Tuesday, October 01, 2013

Histrionic Flummery

...or, as most people call it, "show business".

Someone forwarded this to me. yEAH, big surprise. If you put on a show, people like it better than if you just stand there.

If you wanna be all "serious" about your "art", you better be really really good. Like, The Cars good:

They didn't have to move to be awesome. But there's still some guitar face, and their songs are so good they can't help but get into them a bit.

But you know what, it wouldn't have hurt them to throw some rock jumps in.

I'm not saying you need coordinated dance moves like Prince makes his people do (and by the way, he is ruthless about that - he expects you to nail your parts, play with heart and soul, follow his every move, AND you have to dance...)...but come on. People come to see a show. You better put one on.

Saturday, September 21, 2013

Fashion Tips for Aging Rockers


Look, it ain't easy. especially as you get older. You can look back over the history of pop stars, and nearly every big shot today has photos they wish they'd never taken, but at the time looked AWESOME.

Go take a look at any band from any era. Ridiculous.

There's very little difference between this:

and this:

At the same time, you gotta NOT look like you just walked out of the crowd and got onstage.

Tuesday, September 17, 2013

Where I've Been (new mixes)

Hot girls drive clicks. Basic marketing!
"What do you call a singer who can't sing?"

Unemployed, I guess. Or "funemployed", as the kids say. Ain't much fun about watching your bank balance go down while you can't do anything about it.

Short version is I couldn't sing for the last 4 months or so. Looks like I'm on the mend, but sorta like breaking your leg, you don't get the cast off and start running marathons right away.

By the way, I've also been running a lot. I'm in great physical shape, so i fit right in today's pop landscape: Look great, can't sing so good!

Anyhow, gonna be in voice training for a while, trying to figure out what I've got left here.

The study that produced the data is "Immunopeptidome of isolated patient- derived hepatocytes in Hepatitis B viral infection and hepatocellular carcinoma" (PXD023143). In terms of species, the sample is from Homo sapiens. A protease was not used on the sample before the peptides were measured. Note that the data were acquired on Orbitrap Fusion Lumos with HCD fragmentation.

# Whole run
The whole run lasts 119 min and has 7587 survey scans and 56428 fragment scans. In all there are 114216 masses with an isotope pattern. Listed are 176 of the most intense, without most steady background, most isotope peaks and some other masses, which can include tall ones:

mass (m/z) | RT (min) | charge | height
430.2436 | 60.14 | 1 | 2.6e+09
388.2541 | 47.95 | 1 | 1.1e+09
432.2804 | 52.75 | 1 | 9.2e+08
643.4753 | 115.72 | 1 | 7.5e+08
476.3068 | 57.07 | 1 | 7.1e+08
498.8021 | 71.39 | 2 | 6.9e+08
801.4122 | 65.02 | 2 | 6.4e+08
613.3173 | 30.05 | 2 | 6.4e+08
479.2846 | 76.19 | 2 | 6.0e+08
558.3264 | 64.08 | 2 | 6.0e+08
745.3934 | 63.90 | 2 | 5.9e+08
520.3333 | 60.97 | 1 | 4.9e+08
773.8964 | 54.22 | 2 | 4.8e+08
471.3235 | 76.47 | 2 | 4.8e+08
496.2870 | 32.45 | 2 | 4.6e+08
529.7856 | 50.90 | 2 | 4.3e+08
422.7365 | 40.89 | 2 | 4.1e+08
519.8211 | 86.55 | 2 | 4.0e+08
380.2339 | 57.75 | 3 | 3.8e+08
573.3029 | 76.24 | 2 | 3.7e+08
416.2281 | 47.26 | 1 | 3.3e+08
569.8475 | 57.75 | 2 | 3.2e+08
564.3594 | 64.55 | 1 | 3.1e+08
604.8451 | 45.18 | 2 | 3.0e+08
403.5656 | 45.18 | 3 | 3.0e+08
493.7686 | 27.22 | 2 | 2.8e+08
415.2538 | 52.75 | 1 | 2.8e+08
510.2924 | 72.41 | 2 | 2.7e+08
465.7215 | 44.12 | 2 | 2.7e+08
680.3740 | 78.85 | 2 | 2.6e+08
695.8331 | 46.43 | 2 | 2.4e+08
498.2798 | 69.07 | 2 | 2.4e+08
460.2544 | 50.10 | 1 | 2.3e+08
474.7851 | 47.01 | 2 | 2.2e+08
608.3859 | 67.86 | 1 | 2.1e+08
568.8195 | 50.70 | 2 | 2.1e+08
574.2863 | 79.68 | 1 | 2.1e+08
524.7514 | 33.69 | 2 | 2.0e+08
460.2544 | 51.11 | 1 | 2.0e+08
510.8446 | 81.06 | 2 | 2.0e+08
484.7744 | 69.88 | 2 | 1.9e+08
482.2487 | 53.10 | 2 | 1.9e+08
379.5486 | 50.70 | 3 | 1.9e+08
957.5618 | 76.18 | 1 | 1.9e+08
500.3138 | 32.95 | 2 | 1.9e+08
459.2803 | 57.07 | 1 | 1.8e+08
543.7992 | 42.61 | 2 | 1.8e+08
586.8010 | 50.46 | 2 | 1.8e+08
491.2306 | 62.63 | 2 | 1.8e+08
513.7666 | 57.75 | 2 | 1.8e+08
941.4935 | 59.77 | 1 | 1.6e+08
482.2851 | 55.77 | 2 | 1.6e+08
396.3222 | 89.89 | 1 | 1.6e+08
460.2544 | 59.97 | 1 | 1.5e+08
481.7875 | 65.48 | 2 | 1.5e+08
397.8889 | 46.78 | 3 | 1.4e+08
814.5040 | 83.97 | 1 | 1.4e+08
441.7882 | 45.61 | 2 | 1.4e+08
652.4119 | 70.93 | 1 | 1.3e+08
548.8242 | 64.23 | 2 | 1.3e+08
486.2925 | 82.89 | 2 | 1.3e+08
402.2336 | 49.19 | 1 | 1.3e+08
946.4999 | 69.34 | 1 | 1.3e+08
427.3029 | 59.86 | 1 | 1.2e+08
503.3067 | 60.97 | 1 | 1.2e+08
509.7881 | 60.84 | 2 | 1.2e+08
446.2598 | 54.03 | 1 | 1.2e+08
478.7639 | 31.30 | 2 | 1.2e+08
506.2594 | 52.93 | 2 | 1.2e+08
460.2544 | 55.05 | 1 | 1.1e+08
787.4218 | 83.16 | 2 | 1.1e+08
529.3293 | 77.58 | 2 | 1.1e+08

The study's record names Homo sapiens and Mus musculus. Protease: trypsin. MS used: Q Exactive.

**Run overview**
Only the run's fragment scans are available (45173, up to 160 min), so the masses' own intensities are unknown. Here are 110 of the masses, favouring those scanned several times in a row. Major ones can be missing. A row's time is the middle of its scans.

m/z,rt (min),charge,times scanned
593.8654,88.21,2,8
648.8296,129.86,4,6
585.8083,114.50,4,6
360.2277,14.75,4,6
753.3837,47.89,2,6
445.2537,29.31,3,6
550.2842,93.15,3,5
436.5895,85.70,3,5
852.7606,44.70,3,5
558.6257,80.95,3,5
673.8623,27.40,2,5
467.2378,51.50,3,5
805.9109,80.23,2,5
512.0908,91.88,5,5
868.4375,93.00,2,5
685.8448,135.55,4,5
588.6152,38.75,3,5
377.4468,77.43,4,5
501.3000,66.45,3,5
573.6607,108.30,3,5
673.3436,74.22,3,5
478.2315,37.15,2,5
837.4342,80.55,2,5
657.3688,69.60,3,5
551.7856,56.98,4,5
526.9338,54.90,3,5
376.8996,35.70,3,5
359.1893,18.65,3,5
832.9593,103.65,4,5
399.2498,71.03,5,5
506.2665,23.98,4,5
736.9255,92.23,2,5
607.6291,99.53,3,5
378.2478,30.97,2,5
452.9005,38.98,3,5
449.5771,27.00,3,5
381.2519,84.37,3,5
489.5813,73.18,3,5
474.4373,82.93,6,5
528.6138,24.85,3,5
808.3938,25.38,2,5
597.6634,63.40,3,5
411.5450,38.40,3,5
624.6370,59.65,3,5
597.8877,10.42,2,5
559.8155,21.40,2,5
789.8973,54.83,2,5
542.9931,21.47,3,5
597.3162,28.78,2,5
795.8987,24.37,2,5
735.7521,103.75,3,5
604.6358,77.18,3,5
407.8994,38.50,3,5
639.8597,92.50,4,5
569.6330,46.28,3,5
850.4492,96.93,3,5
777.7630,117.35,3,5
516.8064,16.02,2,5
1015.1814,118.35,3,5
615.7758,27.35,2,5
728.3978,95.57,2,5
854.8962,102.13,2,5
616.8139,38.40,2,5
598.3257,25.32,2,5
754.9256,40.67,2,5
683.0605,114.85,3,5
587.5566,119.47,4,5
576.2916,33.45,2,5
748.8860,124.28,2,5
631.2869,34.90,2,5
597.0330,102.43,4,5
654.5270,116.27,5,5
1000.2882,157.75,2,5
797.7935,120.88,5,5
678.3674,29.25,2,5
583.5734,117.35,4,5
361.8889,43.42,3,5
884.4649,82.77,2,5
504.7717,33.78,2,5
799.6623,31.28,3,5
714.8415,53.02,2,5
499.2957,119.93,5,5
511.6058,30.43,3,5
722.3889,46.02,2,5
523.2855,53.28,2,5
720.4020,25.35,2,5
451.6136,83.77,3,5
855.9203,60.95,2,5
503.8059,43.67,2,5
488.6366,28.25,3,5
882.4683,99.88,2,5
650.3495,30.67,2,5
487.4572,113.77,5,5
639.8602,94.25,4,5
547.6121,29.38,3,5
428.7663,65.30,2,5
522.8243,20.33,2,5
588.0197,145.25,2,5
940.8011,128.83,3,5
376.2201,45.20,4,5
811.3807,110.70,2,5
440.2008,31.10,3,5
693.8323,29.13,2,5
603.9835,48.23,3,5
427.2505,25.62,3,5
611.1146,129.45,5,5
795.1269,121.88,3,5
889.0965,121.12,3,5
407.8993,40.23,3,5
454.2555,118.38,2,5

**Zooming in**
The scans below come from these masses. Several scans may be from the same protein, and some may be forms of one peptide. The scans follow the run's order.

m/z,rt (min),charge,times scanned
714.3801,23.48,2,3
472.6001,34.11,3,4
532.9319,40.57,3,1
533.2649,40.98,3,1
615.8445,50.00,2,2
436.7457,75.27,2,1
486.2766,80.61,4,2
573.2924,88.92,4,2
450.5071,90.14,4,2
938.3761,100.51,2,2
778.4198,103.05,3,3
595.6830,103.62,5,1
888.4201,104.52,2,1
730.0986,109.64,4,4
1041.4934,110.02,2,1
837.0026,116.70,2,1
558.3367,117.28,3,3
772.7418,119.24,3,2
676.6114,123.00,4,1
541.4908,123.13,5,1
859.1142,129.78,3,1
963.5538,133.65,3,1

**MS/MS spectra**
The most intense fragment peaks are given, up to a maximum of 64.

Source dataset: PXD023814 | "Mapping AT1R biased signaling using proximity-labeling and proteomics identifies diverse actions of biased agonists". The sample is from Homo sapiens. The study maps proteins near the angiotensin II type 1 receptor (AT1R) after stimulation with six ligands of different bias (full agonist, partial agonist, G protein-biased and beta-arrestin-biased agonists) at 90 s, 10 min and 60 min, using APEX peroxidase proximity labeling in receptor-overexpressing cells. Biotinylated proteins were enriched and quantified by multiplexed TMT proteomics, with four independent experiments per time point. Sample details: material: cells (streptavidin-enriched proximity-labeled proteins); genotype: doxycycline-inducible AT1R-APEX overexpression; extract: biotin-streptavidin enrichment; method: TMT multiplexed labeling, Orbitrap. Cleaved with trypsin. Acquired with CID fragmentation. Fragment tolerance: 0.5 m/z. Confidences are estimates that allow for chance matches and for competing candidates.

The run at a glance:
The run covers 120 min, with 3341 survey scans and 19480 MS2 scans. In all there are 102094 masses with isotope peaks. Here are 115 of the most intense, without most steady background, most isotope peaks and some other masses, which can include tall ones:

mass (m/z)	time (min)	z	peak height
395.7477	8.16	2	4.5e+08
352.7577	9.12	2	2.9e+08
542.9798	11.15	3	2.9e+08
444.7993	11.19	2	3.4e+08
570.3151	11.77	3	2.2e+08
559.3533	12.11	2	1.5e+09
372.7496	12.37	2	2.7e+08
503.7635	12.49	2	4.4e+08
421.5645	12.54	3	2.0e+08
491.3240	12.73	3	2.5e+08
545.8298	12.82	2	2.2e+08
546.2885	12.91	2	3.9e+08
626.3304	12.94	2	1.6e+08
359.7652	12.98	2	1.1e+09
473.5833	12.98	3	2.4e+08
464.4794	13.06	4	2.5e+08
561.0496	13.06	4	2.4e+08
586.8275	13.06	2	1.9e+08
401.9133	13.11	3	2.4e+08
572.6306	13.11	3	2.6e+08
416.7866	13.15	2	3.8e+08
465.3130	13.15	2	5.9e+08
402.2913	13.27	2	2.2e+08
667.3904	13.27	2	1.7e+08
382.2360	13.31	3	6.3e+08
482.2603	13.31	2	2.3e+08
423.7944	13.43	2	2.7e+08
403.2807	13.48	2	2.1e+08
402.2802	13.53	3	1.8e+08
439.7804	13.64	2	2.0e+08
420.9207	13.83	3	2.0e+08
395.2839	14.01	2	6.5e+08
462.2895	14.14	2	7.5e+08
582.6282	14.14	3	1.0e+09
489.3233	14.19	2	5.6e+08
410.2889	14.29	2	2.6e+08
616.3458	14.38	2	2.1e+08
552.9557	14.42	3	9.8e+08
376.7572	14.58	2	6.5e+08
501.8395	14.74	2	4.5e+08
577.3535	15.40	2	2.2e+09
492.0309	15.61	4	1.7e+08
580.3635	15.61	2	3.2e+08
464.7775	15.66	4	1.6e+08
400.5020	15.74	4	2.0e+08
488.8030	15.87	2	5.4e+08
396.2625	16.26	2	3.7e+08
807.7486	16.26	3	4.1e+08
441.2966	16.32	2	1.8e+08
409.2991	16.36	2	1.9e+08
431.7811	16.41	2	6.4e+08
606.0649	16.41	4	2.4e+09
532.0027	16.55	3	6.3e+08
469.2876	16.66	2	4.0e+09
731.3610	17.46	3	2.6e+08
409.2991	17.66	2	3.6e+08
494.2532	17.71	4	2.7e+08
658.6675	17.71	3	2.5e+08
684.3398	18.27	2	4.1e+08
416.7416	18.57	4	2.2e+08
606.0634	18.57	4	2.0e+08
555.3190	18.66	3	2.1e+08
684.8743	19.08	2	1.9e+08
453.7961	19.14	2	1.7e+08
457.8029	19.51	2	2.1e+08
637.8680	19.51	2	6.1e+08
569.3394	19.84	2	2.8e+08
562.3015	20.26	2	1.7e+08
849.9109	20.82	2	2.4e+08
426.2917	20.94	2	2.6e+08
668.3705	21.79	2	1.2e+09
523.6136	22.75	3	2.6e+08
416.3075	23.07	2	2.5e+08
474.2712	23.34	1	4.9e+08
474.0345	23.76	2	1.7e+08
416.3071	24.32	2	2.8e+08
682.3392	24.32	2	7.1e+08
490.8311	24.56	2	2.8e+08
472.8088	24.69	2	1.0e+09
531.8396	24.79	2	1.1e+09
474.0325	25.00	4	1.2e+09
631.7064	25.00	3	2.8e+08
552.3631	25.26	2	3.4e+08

I can tell you this: being on the sidelines, benched, gave me a new appreciation for the game. I wanna get back in, blow you all away, and have a good time doing it. 

My buddy and ace producer Chris Fudurich is still tweaking some mixes. Here's the latest versions of Automatic and Drives.

We're gonna finish that album.
We're gonna play some shows.
I will keep writing, too.

I'm too much of an entrapre intrepr businessman to sit around doing nothing. I've been working on various projects and talking to various companies about being a creative inventor spokesperson like some of my contemporaries.

I'll keep ya posted. Stay young, fans. Life is short.

Monday, March 11, 2013

What Happens To Rock Stars

This album cover is brilliant.
But this is what happens to rock stars, right? They age, they wither, and they eventually play 30-year-old songs to 50-year-old people who are doing their best to avoid nostalgia's bittersweet aftertaste while nursing an $11 Bud in the back of a basketball arena.

Yes. If you are very, very lucky.

If not, you end up dead in some shitty hotel room, your last meal cheap booze you snuck in, your last sight some fake impressionistic hotel art.

Or you end up unemployable, wandering around the last town you thought might be fun. People stare at you every now and then, but instead of the glint of "aren't you famous?" it's the pity/laughter of "weren't you famous?". What are you going to do, be an accountant? Get a law school degree? Invent some kind of stupid internet thing?

Regardless, Bowie's a master. Absolute master. I guarantee this new album is more compelling than anything the Rolling Stones have released since about 1983, and more adventurous than Johnny One-Note acts like AC/DC (who create nominally "new" albums to ever-decreasing effect).

Bowie has also resisted the lure of the cash-in tour. He could have reformed The Spiders From Mars and made a mint wheeling out Ziggy in a wheelchair. Or played nearly any of his albums in entirety. I sure would have paid bank to see that, and not for reasons of snark or throwing tomatoes or subpoenas.